European Collectivity of Alsace

The European Collectivity of Alsace (French: Collectivité européenne d'Alsace; Alsatian: D'Europäischa Gebiatskärwerschàft Elsàss; German: Europäische Gebietskörperschaft Elsass[6]) is a territorial collectivity in the Alsace region of France. On 1 January 2021, the departments of Bas-Rhin and Haut-Rhin merged into a territorial collectivity but remained part of the region Grand Est. The creation of this new entity was voted by the French Parliament on 25 July 2019 and Law 2019-816 delimiting its powers was promulgated on 2 August 2019.[2][7]

European Collectivity of Alsace
Collectivité européenne d'Alsace (fr)
Location of Alsace in the european part of the French Republic
StatusCollectivity of the French Republic
Capital
and largest city
Strasbourg
48°35′N 7°45′E / 48.583°N 7.750°E / 48.583; 7.750
Official languageFrench
Regional languagesAlsatian
Welche
Meridional Frankish
Rhine Frankish
Demonym(s)Alsatian
Government
• President of the Assembly
Frédéric Bierry[1]
LegislatureAssembly of Alsace
Establishment
• Creation
1 January 2021[2]
Area
• Total
8,280 km2 (3,200 sq mi)
Population
• 2020 estimate
1,895,811[3]
• 2017 census
1,889,589[4][5]
ISO 3166 codeFR-6AE

Alsatian voters had already voted in favour of the creation of a single territorial collectivity in a referendum in 2013; however, in the less populous of the two departments, Haut-Rhin, a majority of voters had rejected the proposal.[8]

HistoryEdit

The original Region of Alsace, created in 1956, ceased to exist on 1 January 2016 when the French parliament voted to merge some administrative regions, reducing their number from 22 to 18.[9]

StatusEdit

Alsace has an intermediary status: its competencies are those of a department, plus some of the competencies of a region. Alsace is therefore less autonomous than Corsica or the overseas departments and regions.

LanguagesEdit

While French is the sole official language of the country according to Article 2 of the Constitution of France, Law 2019-816 contains provisions to promote regional languages at school. The collectivity will also be tasked to create a Committee related to the German language in Alsace. This last provision is closely related to Chapter 3 and Chapter 4 of the Aachen Treaty.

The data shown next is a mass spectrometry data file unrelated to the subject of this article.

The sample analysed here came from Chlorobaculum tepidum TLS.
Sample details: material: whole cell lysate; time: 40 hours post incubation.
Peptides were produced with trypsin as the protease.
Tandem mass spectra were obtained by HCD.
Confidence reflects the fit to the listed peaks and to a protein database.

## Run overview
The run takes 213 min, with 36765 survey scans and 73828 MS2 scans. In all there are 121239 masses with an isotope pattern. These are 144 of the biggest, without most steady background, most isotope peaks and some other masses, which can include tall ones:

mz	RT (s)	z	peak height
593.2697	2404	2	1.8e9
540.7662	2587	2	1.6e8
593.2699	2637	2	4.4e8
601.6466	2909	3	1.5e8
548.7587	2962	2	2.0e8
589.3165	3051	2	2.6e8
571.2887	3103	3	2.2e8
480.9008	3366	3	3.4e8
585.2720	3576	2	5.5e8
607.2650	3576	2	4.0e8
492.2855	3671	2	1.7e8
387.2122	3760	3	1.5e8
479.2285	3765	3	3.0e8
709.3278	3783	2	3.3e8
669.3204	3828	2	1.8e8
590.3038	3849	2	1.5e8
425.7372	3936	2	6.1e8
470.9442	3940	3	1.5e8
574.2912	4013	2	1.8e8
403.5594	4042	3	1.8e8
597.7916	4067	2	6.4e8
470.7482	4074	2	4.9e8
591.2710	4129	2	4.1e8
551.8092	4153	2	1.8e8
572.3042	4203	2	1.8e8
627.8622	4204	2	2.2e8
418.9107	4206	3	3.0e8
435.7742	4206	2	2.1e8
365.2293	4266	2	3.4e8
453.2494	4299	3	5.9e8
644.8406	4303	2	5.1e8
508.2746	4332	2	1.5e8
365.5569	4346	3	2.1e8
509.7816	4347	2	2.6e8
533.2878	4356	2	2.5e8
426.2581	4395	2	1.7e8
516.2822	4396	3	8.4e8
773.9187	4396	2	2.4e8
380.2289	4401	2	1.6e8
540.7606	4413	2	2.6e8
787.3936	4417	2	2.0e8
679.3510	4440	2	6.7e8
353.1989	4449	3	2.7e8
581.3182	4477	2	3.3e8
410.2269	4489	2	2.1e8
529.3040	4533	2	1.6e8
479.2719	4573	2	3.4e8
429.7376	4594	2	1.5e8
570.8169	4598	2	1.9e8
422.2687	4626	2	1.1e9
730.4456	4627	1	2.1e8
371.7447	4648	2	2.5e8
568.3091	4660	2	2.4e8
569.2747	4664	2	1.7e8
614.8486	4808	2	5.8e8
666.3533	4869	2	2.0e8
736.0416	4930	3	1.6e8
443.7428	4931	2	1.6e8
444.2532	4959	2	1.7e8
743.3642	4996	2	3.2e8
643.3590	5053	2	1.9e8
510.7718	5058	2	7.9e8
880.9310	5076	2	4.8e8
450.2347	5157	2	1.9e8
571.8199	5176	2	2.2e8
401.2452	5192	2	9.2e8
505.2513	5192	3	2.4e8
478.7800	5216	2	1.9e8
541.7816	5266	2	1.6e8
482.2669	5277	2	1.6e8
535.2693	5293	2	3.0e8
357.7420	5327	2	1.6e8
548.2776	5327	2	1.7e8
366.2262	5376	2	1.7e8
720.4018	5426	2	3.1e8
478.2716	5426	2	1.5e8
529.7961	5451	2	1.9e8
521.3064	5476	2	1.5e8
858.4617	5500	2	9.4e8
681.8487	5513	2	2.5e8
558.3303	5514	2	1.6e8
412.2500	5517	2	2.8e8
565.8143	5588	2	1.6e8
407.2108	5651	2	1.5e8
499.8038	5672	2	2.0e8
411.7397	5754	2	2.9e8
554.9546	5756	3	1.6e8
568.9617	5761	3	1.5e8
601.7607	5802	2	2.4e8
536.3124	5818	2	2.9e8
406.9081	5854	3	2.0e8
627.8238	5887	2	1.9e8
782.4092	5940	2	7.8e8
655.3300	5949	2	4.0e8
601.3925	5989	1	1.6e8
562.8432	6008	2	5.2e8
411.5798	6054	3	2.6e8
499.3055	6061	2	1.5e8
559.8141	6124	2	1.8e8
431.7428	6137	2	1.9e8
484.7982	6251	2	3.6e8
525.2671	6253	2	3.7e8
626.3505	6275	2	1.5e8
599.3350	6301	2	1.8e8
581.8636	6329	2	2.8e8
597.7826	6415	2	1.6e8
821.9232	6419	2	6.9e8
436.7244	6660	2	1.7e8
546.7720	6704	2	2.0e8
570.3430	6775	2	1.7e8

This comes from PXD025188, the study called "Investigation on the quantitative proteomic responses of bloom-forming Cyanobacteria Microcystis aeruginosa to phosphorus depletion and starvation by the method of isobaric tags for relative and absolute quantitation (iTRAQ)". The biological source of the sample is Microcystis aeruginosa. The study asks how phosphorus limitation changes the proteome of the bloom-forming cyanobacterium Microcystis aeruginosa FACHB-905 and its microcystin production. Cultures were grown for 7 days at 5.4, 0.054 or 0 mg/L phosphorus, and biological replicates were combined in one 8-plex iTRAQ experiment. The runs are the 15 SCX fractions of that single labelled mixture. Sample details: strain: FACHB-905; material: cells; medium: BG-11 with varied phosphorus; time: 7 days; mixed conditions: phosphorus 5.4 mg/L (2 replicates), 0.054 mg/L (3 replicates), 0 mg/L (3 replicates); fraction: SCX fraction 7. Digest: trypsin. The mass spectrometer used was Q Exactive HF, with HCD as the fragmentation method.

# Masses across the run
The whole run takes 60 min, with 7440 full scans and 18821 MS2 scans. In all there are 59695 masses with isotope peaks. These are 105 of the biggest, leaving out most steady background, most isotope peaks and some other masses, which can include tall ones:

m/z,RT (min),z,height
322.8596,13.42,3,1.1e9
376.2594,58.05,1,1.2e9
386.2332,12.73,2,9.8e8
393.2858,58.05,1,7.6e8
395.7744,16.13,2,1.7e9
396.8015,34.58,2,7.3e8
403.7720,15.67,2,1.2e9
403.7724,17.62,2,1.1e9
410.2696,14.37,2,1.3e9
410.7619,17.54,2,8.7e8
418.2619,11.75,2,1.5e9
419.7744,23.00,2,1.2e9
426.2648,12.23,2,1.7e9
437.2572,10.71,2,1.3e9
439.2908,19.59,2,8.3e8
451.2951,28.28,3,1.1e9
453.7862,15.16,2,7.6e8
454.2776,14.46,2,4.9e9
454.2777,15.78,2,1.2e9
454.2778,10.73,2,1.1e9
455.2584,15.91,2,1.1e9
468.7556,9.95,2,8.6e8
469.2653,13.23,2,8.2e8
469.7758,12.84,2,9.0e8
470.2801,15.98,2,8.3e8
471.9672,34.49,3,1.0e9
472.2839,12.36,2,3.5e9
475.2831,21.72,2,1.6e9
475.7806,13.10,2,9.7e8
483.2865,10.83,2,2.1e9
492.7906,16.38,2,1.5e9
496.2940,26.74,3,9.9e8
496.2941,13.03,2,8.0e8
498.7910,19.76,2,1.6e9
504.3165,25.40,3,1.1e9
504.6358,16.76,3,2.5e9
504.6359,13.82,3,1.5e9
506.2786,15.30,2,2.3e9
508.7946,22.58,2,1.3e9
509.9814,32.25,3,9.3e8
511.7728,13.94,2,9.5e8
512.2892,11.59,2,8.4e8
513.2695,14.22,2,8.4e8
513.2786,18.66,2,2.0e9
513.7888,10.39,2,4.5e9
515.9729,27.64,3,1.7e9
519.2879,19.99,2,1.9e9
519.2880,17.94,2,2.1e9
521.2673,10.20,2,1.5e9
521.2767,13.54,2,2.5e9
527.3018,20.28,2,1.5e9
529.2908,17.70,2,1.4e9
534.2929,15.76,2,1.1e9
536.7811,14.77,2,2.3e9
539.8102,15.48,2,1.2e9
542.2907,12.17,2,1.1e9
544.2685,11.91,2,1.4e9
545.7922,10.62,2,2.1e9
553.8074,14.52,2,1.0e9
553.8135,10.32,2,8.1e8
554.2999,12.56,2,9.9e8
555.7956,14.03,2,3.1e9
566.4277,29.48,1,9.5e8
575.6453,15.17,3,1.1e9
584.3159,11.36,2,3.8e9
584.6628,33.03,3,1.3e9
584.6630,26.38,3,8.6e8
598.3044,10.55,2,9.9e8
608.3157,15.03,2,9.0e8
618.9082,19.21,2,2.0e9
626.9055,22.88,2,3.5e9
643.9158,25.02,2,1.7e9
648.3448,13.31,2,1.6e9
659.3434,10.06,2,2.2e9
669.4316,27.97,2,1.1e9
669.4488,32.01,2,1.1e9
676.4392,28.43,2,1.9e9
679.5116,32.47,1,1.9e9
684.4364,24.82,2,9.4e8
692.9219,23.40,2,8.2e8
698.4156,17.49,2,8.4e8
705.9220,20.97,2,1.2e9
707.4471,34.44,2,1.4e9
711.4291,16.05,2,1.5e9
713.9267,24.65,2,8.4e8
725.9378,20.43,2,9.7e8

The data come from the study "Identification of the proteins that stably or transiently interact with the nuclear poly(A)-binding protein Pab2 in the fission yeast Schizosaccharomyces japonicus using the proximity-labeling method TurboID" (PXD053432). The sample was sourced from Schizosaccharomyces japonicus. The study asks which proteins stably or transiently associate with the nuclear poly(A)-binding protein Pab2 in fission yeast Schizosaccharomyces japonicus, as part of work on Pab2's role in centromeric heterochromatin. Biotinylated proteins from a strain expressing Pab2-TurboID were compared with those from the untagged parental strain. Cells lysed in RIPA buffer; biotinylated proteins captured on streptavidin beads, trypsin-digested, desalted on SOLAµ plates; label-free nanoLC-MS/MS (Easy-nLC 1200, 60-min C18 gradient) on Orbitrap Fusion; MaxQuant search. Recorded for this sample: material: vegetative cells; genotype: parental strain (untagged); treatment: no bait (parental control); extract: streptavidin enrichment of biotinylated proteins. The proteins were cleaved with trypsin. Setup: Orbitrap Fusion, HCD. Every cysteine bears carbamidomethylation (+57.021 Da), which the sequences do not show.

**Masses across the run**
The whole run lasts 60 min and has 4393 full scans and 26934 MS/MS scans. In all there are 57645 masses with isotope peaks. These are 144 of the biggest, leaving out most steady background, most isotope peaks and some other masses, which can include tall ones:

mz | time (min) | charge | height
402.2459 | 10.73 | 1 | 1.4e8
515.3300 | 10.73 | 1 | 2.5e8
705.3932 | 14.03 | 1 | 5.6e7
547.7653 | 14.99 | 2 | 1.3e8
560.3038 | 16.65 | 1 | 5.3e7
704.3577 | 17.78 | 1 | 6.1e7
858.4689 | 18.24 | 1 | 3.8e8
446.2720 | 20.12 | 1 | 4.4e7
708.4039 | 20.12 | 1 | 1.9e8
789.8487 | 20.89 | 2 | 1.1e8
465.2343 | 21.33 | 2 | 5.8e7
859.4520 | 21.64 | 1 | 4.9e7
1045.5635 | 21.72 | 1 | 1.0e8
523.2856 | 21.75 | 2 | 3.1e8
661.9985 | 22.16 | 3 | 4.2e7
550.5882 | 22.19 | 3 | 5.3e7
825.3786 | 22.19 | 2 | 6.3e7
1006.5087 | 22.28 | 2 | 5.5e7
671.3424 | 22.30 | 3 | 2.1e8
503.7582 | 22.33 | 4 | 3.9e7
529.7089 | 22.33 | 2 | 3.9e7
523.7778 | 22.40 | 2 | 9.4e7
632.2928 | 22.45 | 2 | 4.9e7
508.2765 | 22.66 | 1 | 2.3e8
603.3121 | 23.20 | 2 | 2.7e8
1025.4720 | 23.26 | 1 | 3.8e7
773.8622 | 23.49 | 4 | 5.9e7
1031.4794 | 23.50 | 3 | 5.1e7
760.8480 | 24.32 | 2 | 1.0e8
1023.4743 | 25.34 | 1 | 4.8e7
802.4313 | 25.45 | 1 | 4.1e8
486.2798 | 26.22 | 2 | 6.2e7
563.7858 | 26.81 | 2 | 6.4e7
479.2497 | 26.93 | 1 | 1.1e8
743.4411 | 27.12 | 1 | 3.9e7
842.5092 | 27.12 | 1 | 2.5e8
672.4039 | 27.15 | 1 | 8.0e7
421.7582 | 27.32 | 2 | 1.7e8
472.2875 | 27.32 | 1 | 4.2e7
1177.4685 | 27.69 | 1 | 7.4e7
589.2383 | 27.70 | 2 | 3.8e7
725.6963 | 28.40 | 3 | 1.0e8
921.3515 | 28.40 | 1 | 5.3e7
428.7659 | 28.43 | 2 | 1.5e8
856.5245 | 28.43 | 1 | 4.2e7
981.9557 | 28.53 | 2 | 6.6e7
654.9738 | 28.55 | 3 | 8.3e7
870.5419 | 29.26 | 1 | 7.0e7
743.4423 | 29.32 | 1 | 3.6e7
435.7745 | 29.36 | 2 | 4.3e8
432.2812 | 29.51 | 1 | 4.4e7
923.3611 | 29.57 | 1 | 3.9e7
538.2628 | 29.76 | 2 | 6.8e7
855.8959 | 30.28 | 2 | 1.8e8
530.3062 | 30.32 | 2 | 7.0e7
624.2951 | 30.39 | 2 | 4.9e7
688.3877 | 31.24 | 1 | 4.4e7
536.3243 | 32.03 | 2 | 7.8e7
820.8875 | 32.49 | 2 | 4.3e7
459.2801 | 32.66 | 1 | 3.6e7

ReferencesEdit

  1. ^ "Résultat de l'élection du président de la Collectivité européenne d'Alsace". www.alsace.eu (in French). 2021-01-02. Archived from the original on 2021-01-02. Retrieved 2022-06-27.
  2. ^ a b Government of the French Republic (2 August 2019). "LOI n° 2019-816 du 2 août 2019 relative aux compétences de la Collectivité européenne d'Alsace". legifrance.gouv.fr (in French). Retrieved 15 January 2020.
  3. ^ National Institute of Statistics and Economic Studies (14 January 2020). "Estimation de la population au 1er janvier 2020". insee.fr (in French). Retrieved 15 January 2020.
  4. ^ Combined 2017 population of the departements of Bas-Rhin and Haut-Rhin.
  5. ^ National Institute of Statistics and Economic Studies (30 December 2019). "Populations légales des départements en 2017". insee.fr (in French). Retrieved 15 January 2020.
  6. ^ "Aus zwei mach eins". Eurojournalist(e) (in German). 2019-06-26. Retrieved 2020-10-26.
  7. ^ "The government validates the creation of a "European collectivity of Alsace" in 2021". Teller Report. 29 October 2018. Retrieved 15 January 2020.
  8. ^ "Echec du référendum alsacien : "Un signe fort pour la classe politique en place"". Le Monde (in French). 7 April 2013. Retrieved 15 January 2020.
  9. ^ "Le 1er janvier, la France passe à 13 régions en métropole". Le Point (in French). 30 December 2015. Retrieved 15 January 2020.

External linksEdit